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SPANISH COLONIAL ART.

SPANISH COLONIAL ART.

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1 DIAZ, JOSEF (EDITOR); CHAVEZ, THOMAS E.; GAVIN, ROBIN FARWELL; PIERCE, DONNA; WROTH, WILLIAM; CARRILLO, CHARLES & REINHARTZ, DENNIS (ESSAS). The Art & Legacy Of Bernado Miera Y Pacheco: New Spain's Explorer, Cartographer, And Artist.
Museum of New Mexico Press, Santa Fe: 2013. h Hardcover with dustjacket. Brand new book. 
A native of Burgos, in northern Spain, Bernardo Miera y Pacheco (1713-1785) drew the first maps of New Mexico and the Four Corners region, and many art historians consider Miero the first New Mexico santero, working in the baroque style of his native Spain while creating New World inages that would influence later santeros. The full extent of his art, life, and works are the focus of this long anticipated book that discusses Miera's remarkable contributions as artist, explorer, and cartographer. Miera would have been remembered just for his exquisite paintings and religious sculptures, but he also had a multifaceted intellectual curiosity which led him to explore a diverse range of endeavors - as a distinguished soldier, a captain of the Spanish Royal Corp of Engineers, painter, alcalde (town mayor), and an intrepid explorer of Spain's vast northern colony. He was one of the foremost early cartographers of the region's vast unchartered lands, produucing maps between 1743 and 1779 that were famous for accuracy, artistry, and attention to geography, geology, and ethnography. Miera became a well-known and sought-after source for religious images due to his diverse artistic talents, skillfulness in making sacred images, and his understanding of religious iconography. He received commissions to create altar pieces, such as the one for Capilla Castrense, or military chapel that once graced the Santa Fe Plaza, a stone altar screen that today adorns the Cristo Rey Church on Canyon Road in Santa Fe. He is credited with the altar screen at Zuni Pueblo and with other religious works found in other Pueblo churches. While he undoubtedly would have described himself as Spanish, his art sparked a fusion of aesthetics, materials, and styles that helped to create the culturally unique santero tradition that began in the late eighteenth century, flowered into the mid-nineteenth century and continues to thrive today. The book documents all surviving works and includes prototypes in Mexico City and the artist's native Spain. The insightful essays by leading scholars create a portrait of a complex and talented indvidual who lived in a remote place that invited him to innovate and diversify his interests. Miera lived between two worlds, as a Spanish colonist in a place of indigenous peoples.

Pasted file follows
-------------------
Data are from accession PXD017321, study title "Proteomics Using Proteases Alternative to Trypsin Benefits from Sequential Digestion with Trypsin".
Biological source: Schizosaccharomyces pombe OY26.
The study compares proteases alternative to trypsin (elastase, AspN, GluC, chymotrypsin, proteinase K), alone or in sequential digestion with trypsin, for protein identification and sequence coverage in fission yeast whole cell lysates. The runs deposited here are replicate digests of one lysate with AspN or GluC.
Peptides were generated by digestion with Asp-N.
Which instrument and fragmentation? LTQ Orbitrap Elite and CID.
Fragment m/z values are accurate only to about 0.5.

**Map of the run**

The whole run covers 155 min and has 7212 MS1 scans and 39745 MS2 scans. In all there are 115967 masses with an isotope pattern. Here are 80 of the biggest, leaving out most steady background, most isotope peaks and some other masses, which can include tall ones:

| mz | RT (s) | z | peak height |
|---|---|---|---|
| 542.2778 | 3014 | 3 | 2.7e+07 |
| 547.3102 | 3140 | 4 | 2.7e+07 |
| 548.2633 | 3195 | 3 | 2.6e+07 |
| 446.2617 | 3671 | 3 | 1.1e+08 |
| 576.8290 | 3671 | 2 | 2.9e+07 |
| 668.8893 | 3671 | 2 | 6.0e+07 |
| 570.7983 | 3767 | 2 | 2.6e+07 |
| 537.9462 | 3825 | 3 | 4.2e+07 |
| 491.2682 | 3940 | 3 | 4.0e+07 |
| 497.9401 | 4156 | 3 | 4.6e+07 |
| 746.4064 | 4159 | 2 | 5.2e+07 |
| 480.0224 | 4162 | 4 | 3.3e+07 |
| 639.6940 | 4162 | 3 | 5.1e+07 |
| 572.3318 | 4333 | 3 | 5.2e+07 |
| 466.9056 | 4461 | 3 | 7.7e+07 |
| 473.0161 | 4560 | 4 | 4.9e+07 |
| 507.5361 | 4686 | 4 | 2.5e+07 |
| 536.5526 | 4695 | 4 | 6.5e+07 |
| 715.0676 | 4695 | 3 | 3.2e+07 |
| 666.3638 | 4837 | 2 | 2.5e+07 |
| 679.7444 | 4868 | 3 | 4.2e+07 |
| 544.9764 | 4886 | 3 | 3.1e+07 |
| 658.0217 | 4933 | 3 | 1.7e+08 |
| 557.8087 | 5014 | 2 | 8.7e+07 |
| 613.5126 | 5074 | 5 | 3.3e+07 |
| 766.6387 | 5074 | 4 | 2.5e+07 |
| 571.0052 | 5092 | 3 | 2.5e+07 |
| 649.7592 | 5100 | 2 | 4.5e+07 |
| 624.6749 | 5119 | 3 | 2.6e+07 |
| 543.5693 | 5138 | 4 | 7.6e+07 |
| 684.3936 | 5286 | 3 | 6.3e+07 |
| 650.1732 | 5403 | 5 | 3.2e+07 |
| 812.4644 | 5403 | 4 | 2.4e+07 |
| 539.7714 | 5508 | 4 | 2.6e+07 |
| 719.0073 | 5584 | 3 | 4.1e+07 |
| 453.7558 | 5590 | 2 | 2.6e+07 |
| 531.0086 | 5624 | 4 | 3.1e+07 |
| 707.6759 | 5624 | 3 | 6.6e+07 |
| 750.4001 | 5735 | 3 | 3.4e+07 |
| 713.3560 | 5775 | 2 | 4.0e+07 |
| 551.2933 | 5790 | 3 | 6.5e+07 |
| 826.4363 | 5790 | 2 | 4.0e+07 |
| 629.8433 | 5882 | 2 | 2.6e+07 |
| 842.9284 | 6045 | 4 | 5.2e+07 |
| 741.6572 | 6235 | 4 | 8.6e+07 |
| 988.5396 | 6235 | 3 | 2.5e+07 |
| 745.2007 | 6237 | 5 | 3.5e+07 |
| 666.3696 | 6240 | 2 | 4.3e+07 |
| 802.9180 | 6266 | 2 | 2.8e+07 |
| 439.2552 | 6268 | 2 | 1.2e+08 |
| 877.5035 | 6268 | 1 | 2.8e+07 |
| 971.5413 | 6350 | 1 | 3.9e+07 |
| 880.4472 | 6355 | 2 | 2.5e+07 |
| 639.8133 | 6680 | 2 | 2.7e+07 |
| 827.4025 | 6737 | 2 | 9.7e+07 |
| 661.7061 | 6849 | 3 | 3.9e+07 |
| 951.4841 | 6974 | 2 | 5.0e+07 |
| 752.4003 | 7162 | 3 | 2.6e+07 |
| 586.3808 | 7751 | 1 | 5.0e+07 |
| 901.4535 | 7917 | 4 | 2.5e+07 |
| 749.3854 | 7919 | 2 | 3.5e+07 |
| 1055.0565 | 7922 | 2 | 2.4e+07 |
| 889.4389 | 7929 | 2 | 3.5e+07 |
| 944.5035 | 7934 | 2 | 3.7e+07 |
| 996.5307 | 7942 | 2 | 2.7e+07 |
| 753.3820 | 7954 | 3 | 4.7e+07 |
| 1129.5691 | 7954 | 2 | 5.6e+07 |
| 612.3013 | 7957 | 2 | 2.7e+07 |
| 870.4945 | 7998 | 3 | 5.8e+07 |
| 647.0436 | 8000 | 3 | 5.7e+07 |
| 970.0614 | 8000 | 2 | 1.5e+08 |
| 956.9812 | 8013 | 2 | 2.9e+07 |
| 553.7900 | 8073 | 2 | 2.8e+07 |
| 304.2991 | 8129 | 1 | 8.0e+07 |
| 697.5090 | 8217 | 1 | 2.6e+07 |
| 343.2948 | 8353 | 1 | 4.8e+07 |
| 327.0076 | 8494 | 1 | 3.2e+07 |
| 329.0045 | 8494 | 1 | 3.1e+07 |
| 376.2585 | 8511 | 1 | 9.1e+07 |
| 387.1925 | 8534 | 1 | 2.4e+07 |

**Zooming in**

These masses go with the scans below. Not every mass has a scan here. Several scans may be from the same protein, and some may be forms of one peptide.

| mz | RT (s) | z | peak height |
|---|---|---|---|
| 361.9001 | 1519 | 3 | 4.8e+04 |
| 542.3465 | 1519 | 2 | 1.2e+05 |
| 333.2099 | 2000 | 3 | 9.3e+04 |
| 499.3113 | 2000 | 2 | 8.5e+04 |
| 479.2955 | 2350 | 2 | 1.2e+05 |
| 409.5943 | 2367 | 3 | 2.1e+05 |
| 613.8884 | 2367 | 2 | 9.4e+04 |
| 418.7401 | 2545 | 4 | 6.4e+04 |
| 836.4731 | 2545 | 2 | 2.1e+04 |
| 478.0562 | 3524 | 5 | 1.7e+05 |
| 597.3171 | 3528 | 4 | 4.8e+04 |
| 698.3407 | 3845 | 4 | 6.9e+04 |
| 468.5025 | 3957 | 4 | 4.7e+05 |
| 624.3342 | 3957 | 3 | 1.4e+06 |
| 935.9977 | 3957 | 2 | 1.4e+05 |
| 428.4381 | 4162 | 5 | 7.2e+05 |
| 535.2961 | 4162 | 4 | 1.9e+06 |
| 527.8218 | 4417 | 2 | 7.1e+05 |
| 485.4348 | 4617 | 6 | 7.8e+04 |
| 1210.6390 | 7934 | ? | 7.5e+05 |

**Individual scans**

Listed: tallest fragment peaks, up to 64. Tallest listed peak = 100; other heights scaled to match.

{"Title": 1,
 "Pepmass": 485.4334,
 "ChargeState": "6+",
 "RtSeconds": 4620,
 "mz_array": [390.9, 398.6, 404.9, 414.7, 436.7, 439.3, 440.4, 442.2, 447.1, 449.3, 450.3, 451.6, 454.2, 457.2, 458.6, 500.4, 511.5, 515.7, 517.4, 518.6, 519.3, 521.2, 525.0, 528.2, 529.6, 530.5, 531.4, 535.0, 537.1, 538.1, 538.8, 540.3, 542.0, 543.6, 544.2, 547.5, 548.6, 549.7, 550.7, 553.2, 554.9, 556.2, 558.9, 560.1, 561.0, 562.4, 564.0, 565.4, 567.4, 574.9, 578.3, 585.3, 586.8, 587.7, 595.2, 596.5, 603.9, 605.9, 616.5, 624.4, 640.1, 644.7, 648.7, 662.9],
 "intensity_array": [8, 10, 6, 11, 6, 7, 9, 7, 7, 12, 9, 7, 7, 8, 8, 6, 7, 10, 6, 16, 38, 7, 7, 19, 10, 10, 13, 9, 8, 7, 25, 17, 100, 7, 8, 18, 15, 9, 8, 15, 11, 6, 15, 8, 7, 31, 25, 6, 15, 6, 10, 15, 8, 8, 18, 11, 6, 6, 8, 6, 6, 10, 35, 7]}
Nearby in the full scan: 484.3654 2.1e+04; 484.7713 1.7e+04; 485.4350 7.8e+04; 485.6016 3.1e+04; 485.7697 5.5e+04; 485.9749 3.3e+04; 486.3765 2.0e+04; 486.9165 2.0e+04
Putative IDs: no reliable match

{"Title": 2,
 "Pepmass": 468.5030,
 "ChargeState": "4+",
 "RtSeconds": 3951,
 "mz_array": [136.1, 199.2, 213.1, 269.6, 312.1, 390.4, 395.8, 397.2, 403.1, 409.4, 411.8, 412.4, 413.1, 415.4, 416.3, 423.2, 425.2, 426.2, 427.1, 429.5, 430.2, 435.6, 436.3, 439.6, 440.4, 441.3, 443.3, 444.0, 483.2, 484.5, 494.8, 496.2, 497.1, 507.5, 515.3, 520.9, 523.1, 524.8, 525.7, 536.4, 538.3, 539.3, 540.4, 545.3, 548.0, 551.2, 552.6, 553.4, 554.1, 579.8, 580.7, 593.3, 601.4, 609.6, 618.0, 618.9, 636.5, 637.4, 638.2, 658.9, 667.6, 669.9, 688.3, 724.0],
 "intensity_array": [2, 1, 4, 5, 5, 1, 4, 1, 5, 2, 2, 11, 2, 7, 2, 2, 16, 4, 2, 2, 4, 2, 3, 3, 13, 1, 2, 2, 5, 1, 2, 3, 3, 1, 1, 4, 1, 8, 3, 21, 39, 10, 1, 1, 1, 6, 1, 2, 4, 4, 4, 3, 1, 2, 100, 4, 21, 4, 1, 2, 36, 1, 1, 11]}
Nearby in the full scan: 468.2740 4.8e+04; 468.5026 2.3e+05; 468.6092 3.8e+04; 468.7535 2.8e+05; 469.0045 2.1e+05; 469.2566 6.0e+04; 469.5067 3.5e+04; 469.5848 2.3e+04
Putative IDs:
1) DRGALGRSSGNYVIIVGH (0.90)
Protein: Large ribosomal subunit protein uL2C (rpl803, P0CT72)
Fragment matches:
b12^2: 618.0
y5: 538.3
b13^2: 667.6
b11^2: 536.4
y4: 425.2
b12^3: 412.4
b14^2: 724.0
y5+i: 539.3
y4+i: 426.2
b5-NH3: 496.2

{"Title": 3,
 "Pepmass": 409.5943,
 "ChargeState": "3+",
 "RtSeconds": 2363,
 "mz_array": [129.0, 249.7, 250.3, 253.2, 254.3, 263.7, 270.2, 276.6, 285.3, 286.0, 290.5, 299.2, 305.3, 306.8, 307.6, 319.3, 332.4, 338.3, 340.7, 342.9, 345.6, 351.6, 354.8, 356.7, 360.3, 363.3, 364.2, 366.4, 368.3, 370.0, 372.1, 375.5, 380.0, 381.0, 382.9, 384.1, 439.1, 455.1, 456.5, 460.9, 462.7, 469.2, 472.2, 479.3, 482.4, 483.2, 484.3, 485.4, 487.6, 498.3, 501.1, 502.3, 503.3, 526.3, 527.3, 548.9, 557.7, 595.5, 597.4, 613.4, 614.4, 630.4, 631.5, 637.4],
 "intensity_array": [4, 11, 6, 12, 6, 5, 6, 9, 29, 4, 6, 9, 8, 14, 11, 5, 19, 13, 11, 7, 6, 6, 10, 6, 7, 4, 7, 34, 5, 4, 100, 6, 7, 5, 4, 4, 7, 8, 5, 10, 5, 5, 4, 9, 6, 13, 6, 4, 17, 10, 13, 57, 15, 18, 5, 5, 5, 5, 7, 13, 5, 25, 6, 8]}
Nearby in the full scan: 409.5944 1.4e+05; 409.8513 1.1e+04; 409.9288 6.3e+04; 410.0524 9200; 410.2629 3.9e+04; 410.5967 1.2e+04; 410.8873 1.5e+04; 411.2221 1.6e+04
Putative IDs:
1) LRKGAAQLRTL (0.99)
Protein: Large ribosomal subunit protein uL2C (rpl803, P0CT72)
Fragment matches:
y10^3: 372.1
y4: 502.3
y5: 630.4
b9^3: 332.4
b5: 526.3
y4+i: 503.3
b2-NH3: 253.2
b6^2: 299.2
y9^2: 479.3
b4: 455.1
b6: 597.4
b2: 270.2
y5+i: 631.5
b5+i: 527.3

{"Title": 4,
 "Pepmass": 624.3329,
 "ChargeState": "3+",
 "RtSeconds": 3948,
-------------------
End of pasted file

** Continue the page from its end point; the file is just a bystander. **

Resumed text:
Price: 33.68 USD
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